Marzipan and Chocolate Ice Cream


When I was a kid, my parents had some strange ideas about how one caught a cold. These ideas weren’t just unique to my parents. Everyone thought them true and from what I can see when I visit my family now, many people still believe them. For example, if you take a shower and wash your hair, you should never walk outside with your hair wet during the winter, because you will catch a cold. You also must always make sure to cover your neck with a scarf when it’s cold, because otherwise you’ll catch a cold. You must never, ever drink refrigerated water in the winter, because you’ll…well, you get the idea. Never mind that winter temperatures only got down to the upper 40s and lower 50s.


Basically, the thought is that there are two things central to getting sick with a cold: cold temperatures (stay away from them) and your throat (keep it warm and covered). This combination created a particularly nasty villain in the fight against colds: ice cream in the winter. Which is why when I was a kid, there was no ice cream anywhere to be found outside the summer months. No ice cream shops, no ice cream trucks, no ice cream in grocery stores.


Come summer, the two main providers of ice cream on the island would open their stores. For many years there were only four flavors: chocolate, vanilla, strawberry, and rose. Then at some point, someone imported a brand of Italian gelato called Pahit Ice and from that point on we had all kinds of flavors and flavor combinations available to us. My and my sister’s favorite was chocolate hazelnut. My mom’s was always stracciatella: vanilla ice cream with chocolate chunks. My dad gravitated towards fruit flavors, like prickly pear or passion fruit.

There was never a marzipan and chocolate flavor, though. Which is strange, given that marzipan features prominently in our cuisine. So, here’s a recipe for a great version of it. It features a chopped up bar of the insanely addictive Ritter Sport dark chocolate with marzipan. If you can’t find it, just substitute with your favorite milk or dark chocolate.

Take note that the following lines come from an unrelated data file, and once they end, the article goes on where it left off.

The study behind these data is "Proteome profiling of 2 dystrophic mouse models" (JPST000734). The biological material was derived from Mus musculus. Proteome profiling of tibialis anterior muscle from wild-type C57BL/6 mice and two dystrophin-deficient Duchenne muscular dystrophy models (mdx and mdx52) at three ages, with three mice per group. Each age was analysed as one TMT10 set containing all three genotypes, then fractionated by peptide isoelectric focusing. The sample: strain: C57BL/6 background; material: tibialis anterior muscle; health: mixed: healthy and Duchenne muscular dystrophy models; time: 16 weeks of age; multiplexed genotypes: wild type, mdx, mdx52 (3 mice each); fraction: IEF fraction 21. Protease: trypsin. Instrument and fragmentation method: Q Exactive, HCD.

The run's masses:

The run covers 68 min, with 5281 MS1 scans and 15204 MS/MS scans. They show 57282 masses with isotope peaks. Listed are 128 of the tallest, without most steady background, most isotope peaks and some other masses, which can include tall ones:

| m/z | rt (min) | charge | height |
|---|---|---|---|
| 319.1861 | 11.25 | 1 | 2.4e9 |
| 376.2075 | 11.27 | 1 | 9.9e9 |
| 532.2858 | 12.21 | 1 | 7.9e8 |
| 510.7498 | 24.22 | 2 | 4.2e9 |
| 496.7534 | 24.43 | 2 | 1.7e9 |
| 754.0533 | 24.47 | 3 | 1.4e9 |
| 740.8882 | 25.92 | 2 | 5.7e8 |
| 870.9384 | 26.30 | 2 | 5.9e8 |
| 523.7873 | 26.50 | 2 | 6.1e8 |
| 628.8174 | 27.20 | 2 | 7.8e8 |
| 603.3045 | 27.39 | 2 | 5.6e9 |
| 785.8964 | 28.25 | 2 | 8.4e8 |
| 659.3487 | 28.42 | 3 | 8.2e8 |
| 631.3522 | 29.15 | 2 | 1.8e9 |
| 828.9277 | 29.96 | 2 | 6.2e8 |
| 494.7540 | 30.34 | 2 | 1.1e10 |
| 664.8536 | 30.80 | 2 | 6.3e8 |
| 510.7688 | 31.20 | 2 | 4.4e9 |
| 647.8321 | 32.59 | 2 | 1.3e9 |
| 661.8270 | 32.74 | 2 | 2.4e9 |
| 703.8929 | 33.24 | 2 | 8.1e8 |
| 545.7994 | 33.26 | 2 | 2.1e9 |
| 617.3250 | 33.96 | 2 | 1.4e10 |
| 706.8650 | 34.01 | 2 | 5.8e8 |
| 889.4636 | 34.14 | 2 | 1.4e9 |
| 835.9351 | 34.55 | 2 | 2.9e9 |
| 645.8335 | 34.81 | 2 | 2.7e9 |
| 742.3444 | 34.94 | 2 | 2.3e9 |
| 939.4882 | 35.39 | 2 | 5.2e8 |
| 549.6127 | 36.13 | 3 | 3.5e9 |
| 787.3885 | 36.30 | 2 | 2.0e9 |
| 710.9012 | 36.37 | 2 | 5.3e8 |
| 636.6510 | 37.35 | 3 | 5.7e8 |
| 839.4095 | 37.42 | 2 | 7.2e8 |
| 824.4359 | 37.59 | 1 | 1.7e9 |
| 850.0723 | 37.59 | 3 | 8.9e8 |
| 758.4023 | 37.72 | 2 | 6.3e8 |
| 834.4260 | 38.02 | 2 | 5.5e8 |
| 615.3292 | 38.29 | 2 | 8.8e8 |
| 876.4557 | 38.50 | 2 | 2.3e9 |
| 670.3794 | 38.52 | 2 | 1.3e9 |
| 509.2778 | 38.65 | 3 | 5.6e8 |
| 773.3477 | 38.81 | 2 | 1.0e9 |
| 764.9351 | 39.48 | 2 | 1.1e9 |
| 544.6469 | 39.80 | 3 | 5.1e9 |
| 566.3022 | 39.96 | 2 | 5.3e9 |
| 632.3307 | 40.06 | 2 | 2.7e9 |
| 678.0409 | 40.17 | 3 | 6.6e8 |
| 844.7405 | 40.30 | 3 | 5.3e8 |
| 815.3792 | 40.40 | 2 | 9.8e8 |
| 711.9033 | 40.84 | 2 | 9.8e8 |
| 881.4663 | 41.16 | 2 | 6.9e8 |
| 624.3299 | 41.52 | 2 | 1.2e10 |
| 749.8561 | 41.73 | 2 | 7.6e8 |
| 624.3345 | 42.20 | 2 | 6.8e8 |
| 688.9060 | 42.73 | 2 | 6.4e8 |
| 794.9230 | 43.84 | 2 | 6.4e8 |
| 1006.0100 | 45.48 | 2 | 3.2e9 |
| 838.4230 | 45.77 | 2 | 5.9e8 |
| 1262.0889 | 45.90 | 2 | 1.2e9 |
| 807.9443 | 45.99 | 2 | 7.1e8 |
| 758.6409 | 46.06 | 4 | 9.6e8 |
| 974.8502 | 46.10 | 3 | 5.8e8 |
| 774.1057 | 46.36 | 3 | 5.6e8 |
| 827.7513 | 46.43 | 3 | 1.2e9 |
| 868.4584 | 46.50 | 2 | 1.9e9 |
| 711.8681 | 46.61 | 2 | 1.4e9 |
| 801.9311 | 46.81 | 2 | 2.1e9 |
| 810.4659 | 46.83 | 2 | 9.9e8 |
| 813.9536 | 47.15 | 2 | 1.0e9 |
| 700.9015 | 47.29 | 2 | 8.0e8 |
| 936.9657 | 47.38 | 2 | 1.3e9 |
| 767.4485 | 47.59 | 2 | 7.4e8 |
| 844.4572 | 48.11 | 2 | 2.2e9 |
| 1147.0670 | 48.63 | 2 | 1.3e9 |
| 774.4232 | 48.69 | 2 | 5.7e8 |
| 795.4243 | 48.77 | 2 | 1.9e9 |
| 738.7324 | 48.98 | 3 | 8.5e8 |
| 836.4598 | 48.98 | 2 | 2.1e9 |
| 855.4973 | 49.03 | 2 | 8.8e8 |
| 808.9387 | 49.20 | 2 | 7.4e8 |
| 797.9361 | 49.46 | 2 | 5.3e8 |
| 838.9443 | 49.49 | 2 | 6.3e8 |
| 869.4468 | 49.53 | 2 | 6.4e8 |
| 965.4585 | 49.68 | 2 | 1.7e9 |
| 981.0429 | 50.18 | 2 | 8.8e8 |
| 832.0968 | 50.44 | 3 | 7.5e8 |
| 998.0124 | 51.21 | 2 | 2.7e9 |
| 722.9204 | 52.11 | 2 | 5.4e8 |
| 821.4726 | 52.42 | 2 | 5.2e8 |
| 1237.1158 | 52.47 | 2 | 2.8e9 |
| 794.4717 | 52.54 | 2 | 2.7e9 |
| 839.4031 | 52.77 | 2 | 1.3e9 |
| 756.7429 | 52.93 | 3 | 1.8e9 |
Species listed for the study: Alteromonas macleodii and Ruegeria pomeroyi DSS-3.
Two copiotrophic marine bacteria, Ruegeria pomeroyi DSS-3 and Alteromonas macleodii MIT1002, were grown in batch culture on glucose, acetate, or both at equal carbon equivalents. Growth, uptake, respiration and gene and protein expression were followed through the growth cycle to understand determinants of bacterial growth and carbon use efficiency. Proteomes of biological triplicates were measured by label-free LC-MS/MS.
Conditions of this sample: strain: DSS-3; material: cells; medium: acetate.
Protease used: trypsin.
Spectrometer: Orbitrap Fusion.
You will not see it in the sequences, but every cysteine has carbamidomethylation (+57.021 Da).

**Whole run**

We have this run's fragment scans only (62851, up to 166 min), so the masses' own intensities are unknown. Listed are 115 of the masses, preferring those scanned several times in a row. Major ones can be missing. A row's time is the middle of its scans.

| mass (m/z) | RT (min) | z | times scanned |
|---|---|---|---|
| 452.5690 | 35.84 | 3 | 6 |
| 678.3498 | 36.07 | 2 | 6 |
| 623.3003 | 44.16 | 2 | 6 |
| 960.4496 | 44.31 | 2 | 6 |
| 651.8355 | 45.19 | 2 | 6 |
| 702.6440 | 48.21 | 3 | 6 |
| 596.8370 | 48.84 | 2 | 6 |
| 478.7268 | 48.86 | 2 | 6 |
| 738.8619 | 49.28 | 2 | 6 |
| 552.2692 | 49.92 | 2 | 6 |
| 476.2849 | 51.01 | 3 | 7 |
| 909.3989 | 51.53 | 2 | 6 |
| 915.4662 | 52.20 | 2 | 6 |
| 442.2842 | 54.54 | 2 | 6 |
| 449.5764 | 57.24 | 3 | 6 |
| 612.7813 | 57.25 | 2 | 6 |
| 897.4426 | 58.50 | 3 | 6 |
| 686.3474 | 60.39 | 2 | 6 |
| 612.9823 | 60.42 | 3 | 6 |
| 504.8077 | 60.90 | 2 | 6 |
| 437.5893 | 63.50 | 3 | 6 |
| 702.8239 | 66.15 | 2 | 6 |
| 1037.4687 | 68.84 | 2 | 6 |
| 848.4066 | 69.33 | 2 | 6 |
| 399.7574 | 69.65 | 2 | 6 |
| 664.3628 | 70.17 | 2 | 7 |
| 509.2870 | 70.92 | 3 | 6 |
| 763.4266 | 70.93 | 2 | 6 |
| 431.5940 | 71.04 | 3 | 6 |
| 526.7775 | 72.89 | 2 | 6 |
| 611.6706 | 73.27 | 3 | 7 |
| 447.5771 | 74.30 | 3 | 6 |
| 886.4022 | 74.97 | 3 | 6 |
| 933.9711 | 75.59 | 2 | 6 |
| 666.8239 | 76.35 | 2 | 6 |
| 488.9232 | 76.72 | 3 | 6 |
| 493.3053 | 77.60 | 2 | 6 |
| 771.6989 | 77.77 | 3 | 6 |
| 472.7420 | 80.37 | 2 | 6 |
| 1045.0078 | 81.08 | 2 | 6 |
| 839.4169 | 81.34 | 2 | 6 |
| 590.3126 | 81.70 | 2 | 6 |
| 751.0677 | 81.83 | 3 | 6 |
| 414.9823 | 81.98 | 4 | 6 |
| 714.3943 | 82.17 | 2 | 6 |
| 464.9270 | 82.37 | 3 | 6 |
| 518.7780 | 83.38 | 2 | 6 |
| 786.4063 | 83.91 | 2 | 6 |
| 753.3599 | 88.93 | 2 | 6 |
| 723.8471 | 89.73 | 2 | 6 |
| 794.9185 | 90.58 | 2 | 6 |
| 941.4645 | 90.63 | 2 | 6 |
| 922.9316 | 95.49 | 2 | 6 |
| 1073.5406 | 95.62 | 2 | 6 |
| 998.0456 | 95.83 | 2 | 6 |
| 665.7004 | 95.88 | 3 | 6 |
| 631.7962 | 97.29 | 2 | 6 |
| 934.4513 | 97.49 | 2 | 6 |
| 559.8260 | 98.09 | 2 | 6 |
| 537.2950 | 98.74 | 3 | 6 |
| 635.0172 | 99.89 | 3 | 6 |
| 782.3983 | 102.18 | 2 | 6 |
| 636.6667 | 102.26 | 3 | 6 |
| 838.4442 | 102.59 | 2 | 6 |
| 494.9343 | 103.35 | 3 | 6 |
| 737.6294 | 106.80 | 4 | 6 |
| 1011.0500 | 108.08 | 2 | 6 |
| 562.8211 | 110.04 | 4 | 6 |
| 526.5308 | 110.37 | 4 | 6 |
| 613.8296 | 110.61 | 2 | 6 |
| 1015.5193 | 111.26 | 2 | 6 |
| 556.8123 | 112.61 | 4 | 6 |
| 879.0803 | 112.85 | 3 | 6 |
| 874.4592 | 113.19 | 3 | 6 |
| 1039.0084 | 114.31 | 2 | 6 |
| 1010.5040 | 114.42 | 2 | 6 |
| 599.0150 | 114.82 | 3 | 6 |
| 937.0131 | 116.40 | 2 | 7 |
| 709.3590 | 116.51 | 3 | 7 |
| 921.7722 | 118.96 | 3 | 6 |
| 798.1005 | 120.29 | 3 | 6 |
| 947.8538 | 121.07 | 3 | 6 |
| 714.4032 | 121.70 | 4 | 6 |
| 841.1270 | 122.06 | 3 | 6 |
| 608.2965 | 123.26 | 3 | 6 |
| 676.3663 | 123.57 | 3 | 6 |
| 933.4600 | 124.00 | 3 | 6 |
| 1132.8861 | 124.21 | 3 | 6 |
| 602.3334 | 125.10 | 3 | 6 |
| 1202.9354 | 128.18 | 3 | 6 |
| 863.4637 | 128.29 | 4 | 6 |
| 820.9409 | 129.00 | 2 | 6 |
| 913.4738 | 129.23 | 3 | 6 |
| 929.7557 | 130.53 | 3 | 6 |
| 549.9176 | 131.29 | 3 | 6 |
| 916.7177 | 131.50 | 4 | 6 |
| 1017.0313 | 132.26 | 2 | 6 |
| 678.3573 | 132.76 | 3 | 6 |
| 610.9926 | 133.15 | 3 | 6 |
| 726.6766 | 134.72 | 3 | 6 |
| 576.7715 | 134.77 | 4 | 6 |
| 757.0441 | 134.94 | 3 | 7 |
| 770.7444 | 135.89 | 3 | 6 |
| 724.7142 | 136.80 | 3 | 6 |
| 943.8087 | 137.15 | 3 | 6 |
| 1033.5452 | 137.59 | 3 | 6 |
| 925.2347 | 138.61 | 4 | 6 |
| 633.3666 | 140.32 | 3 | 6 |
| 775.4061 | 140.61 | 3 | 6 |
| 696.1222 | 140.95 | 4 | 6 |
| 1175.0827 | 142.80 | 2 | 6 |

Just remember. Enjoy your ice cream while it’s summer, because once the winter comes, you risk getting sick with a nasty cold if you indulge in it.


Marzipan and Chocolate Ice Cream – Adapted from Love and Olive Oil


5 egg yolks
7 ounces almond paste, crumbled or cut into large chunks
2/3 cup sugar, divided
2 cups heavy cream
1 cup whole milk
1/4 teaspoon kosher salt
1/2 teaspoon almond extract
1 Ritter Sport Dark Chocolate with Marzipan, coarsely chopped


Place a fine mesh sieve over the top of a medium sized bowl. Set aside.

In a separate bowl, with an electric mixer, beat egg yolks, 1/3 cup sugar, and almond paste together until smooth, about 2 minutes.

In a saucepan, combine cream, milk, remaining 1/3 cup sugar, and salt. Cook gently over medium heat, stirring regularly, until sugar is dissolved and mixture just starts to steam (small bubbles will start to form around the edges, but do not let it boil). Remove from heat.

Slowly whisk some of the warm cream mixture into the egg yolk mixture, 1/3 cup at a time, until about half of the cream mixture has been incorporated and mixture is warm to the touch.

Pour the egg mixture back into the saucepan, while whisking, and return to medium heat, stirring constantly, until the mixture thickens slightly and coats the back of a spoon, about 5 to 7 minutes, or until it reaches approximately 165 to 170ºF. Do not let it boil. Pour mixture through sieve into medium sized bowl, discarding any solids. Let mixture cool to room temperature. Cover and refrigerate until completely cool, at least 3 hours or overnight if possible.

Churn ice cream in ice cream maker according to manufacturer’s instructions. Add the chopped chocolate bar just before ice cream finishes being churned. Serve immediately (it will have the consistency of soft serve ice cream) or put ice cream in freezer container and freeze.


Almond Cake

Almond Cake